Beland clearly is in love with the beluga, a beautiful white whale that he writes wears that "peculiar beluga smile," a feature that gives the species "the look of an enigmatic wise man or, rather, of a happy imbelice." Remarkable animals, the author spends a great deal of time discusses the biology and behavior of belugas, particularly in a very concise and fact-filled appendix. Among the most vocal of all whale species, their repertoire is more varied than that of dolphins and extremely complex. Highly social creatures, they may surpass dolphins in their potential for social communication. They also according to Beland clearly surpass dolphins in terms of their echolocation capability; in fact this ability is so sophisticated that the belugas have been held for many years by both the United States and the former Soviet Union for studies to aid in the development of sonar technology. Beland discusses this at some length, including the remarkable story of a beluga that escaped from such a facility in the Ukraine and ended up in of all places the Turkish coast, very far indeed from the species usual haunts.
The book is also valuable for its history of the interaction between the beluga whales and the people of the St. Lawrence. Hunted for centuries - from the days of the earliest European settlers and by native peoples before that - Beland discusses the use of weir fisheries to trap whales and of the odd, bizarre, and cruel war fought against the beluga between 1928 and 1939 which even involved bombing the poor whales from the air! Also discussed is the history of the beluga in captivity, covering everything from the early futile attempts involving the likes of P.T. Barnum to today's more sophisiticated modern oceanairums, which although Beland has some misgivings about them, may play a vital role in trying to save the species.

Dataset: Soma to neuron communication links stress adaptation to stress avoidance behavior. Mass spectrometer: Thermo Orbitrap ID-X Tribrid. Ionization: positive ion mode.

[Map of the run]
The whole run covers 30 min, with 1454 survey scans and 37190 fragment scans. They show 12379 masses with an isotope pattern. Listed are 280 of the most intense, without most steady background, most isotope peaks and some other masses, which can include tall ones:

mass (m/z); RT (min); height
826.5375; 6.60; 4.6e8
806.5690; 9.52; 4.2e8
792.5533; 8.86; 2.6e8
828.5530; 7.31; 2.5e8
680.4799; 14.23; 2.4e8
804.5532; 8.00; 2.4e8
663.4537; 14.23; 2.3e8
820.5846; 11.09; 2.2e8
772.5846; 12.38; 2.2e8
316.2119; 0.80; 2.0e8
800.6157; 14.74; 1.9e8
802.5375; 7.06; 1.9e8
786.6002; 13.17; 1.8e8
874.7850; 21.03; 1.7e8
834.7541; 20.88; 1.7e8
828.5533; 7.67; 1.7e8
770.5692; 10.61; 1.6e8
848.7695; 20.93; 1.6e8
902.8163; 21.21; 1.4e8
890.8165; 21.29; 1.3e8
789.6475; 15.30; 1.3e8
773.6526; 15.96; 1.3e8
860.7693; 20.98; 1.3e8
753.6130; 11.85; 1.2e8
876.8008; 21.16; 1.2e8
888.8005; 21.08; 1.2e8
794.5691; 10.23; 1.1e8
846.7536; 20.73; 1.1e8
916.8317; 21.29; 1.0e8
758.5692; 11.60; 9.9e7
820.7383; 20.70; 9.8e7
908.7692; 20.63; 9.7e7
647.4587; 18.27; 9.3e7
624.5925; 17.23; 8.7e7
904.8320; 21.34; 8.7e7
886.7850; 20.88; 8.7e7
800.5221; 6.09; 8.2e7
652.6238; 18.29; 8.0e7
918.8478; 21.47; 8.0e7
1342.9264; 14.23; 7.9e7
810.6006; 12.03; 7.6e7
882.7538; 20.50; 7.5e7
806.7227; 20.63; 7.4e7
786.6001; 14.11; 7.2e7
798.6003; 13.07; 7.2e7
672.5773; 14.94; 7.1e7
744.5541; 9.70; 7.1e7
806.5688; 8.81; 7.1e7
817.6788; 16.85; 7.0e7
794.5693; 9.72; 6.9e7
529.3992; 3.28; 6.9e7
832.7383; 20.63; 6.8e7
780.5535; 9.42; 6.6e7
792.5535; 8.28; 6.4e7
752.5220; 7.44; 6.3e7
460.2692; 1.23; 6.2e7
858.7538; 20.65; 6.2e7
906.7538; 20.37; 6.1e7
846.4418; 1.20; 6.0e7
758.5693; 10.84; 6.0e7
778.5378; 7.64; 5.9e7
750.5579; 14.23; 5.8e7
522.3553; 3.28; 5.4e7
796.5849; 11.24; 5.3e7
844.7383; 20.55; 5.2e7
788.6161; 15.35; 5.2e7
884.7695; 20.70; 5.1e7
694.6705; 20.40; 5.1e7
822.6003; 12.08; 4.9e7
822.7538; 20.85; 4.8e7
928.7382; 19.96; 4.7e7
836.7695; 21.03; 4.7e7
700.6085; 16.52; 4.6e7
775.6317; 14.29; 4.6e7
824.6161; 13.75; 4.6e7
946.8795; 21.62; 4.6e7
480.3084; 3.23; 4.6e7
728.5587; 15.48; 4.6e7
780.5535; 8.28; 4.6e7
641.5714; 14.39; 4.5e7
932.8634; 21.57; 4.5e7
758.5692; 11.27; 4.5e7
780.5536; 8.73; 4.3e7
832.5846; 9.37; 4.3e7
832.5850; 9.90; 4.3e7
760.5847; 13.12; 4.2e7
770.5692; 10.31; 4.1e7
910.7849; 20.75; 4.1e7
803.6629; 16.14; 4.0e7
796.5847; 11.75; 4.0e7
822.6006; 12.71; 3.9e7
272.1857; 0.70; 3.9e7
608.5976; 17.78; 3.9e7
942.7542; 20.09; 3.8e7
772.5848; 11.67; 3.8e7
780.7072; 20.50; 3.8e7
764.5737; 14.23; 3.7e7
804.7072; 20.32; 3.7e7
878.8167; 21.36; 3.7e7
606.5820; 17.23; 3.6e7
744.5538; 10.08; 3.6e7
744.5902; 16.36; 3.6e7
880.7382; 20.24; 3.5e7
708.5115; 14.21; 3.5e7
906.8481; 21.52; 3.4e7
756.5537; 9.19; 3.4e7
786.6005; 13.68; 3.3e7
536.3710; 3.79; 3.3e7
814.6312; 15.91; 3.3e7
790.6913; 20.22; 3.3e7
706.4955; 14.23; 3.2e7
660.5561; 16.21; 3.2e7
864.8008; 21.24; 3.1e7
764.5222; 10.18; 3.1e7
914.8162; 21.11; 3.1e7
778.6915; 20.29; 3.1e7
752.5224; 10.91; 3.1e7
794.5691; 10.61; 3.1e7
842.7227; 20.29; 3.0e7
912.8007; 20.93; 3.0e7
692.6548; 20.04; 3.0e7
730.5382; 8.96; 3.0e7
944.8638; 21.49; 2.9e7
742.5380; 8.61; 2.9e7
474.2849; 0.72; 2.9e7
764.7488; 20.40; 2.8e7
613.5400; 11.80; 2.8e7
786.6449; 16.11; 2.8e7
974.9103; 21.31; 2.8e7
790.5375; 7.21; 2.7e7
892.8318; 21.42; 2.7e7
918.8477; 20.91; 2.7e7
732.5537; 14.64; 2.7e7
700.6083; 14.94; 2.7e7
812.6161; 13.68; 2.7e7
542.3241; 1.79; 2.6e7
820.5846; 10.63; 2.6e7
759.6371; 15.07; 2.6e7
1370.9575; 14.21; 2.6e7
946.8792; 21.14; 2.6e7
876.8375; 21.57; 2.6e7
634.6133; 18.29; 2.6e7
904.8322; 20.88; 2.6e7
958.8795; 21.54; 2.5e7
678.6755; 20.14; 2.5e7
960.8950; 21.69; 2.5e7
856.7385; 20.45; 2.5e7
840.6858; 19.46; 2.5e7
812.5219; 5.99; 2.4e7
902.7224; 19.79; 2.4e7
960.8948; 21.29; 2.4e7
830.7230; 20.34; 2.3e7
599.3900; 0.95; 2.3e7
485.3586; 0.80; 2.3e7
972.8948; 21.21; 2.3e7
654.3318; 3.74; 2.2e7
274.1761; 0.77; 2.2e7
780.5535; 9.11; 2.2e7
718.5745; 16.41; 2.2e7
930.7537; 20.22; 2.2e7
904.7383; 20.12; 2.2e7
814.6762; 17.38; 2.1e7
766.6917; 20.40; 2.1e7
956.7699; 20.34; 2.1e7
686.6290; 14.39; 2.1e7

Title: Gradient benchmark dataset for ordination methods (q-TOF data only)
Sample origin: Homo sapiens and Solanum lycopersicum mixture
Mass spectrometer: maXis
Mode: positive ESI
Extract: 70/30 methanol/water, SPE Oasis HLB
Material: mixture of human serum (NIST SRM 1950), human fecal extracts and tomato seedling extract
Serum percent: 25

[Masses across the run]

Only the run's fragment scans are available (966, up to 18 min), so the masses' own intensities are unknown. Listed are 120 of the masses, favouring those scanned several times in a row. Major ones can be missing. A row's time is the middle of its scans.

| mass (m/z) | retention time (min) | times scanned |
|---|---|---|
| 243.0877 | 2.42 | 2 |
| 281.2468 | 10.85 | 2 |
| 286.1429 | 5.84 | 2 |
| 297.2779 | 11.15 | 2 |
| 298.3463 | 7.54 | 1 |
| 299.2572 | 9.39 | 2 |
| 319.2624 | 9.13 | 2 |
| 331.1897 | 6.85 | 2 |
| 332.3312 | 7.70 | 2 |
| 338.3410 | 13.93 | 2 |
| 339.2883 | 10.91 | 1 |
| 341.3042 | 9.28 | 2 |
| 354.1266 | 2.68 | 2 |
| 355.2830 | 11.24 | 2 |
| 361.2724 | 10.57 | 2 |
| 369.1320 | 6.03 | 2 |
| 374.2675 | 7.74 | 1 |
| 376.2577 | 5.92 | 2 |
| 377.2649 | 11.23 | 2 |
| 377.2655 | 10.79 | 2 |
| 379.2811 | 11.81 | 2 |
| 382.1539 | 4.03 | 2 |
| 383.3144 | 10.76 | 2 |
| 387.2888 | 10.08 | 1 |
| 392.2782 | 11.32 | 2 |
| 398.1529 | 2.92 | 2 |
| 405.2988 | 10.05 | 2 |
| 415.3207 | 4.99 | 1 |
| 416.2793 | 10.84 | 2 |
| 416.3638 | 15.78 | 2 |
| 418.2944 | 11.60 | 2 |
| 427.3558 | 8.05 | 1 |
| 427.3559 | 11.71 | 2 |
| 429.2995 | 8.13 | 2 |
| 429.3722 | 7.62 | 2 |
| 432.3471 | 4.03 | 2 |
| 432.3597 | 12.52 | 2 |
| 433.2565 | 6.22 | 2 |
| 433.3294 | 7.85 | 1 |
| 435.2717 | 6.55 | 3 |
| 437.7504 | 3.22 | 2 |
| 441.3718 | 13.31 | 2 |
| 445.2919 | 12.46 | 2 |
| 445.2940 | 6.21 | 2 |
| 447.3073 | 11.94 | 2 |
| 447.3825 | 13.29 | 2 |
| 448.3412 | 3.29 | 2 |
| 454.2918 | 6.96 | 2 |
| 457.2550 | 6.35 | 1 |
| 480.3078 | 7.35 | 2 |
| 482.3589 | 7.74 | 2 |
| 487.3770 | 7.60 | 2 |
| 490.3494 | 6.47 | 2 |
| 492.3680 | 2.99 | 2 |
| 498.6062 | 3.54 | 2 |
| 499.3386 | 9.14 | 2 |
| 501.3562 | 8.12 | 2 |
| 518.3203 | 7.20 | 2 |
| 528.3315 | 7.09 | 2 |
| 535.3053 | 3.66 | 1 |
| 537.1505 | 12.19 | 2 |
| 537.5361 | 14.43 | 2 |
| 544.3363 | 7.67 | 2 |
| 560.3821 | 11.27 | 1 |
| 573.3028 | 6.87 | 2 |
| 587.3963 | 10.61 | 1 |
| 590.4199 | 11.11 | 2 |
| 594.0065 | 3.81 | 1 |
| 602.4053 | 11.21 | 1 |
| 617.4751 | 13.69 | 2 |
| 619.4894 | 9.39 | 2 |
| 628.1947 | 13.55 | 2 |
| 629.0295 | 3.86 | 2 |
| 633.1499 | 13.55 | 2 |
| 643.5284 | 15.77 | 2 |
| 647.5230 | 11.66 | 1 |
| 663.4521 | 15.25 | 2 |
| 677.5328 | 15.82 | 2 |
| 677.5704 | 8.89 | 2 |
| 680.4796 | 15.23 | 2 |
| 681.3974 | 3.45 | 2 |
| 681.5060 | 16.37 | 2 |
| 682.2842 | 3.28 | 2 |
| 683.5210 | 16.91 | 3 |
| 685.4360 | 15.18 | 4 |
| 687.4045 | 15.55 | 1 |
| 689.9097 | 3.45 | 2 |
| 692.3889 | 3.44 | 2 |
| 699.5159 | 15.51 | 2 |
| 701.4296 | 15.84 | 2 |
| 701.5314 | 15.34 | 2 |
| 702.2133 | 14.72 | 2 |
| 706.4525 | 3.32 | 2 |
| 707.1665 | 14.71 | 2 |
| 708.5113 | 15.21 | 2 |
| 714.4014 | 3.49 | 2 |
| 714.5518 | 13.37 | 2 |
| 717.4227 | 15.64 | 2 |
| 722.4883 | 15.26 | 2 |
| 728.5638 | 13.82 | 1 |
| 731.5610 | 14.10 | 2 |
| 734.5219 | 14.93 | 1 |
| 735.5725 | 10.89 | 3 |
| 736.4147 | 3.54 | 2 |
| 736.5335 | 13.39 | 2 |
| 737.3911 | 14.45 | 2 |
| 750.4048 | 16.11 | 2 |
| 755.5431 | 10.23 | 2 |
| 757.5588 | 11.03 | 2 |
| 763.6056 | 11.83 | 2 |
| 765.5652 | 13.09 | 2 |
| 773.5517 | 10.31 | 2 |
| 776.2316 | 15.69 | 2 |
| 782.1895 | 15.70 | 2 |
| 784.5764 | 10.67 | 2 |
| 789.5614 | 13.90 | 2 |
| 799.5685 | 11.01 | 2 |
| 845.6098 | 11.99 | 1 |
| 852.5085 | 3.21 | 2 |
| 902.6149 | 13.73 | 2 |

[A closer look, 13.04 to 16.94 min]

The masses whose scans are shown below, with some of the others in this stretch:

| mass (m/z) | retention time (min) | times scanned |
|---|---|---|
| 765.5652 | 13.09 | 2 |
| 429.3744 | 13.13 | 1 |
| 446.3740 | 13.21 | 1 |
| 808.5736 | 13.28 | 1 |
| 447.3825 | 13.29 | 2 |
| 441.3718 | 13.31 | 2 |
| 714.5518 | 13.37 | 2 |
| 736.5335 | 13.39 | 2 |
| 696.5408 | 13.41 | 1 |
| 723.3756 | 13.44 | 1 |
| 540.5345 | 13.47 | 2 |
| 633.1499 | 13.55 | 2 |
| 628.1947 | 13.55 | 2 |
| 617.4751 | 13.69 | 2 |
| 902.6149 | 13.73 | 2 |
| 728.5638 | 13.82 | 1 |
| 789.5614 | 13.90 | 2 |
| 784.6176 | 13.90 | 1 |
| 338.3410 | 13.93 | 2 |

Finally the book is a good one to get for those interested in the St. Lawrence estuary itself, an impressive body of water and ecosystem in its own right. As much a sea as a river, the St. Lawrence flows downstream only half the time, it main current reversed every six hours by the tide in a never ending war between the light brown river waters flowing from the Great Lakes and the green salt water alive with seaweed and all matter of marine animals. Home to a variety of seabirds, fishes, crustaceans, molluscs, and four species of seals - many of which are more charaterstic of arctic climates and are not found as far south anywhere else in the world - even without belugas the river and its life are remarkable and need protection.
  • Mysterious Wrench
A charming, heartfelt book concerning a species not often written about. The sad toll the animal's own environment takes on it's health, and the dawning inevitability of the whale population's demise is shocking. The novel made me not only want to find out more, but it woke me up and made me want desperately to help.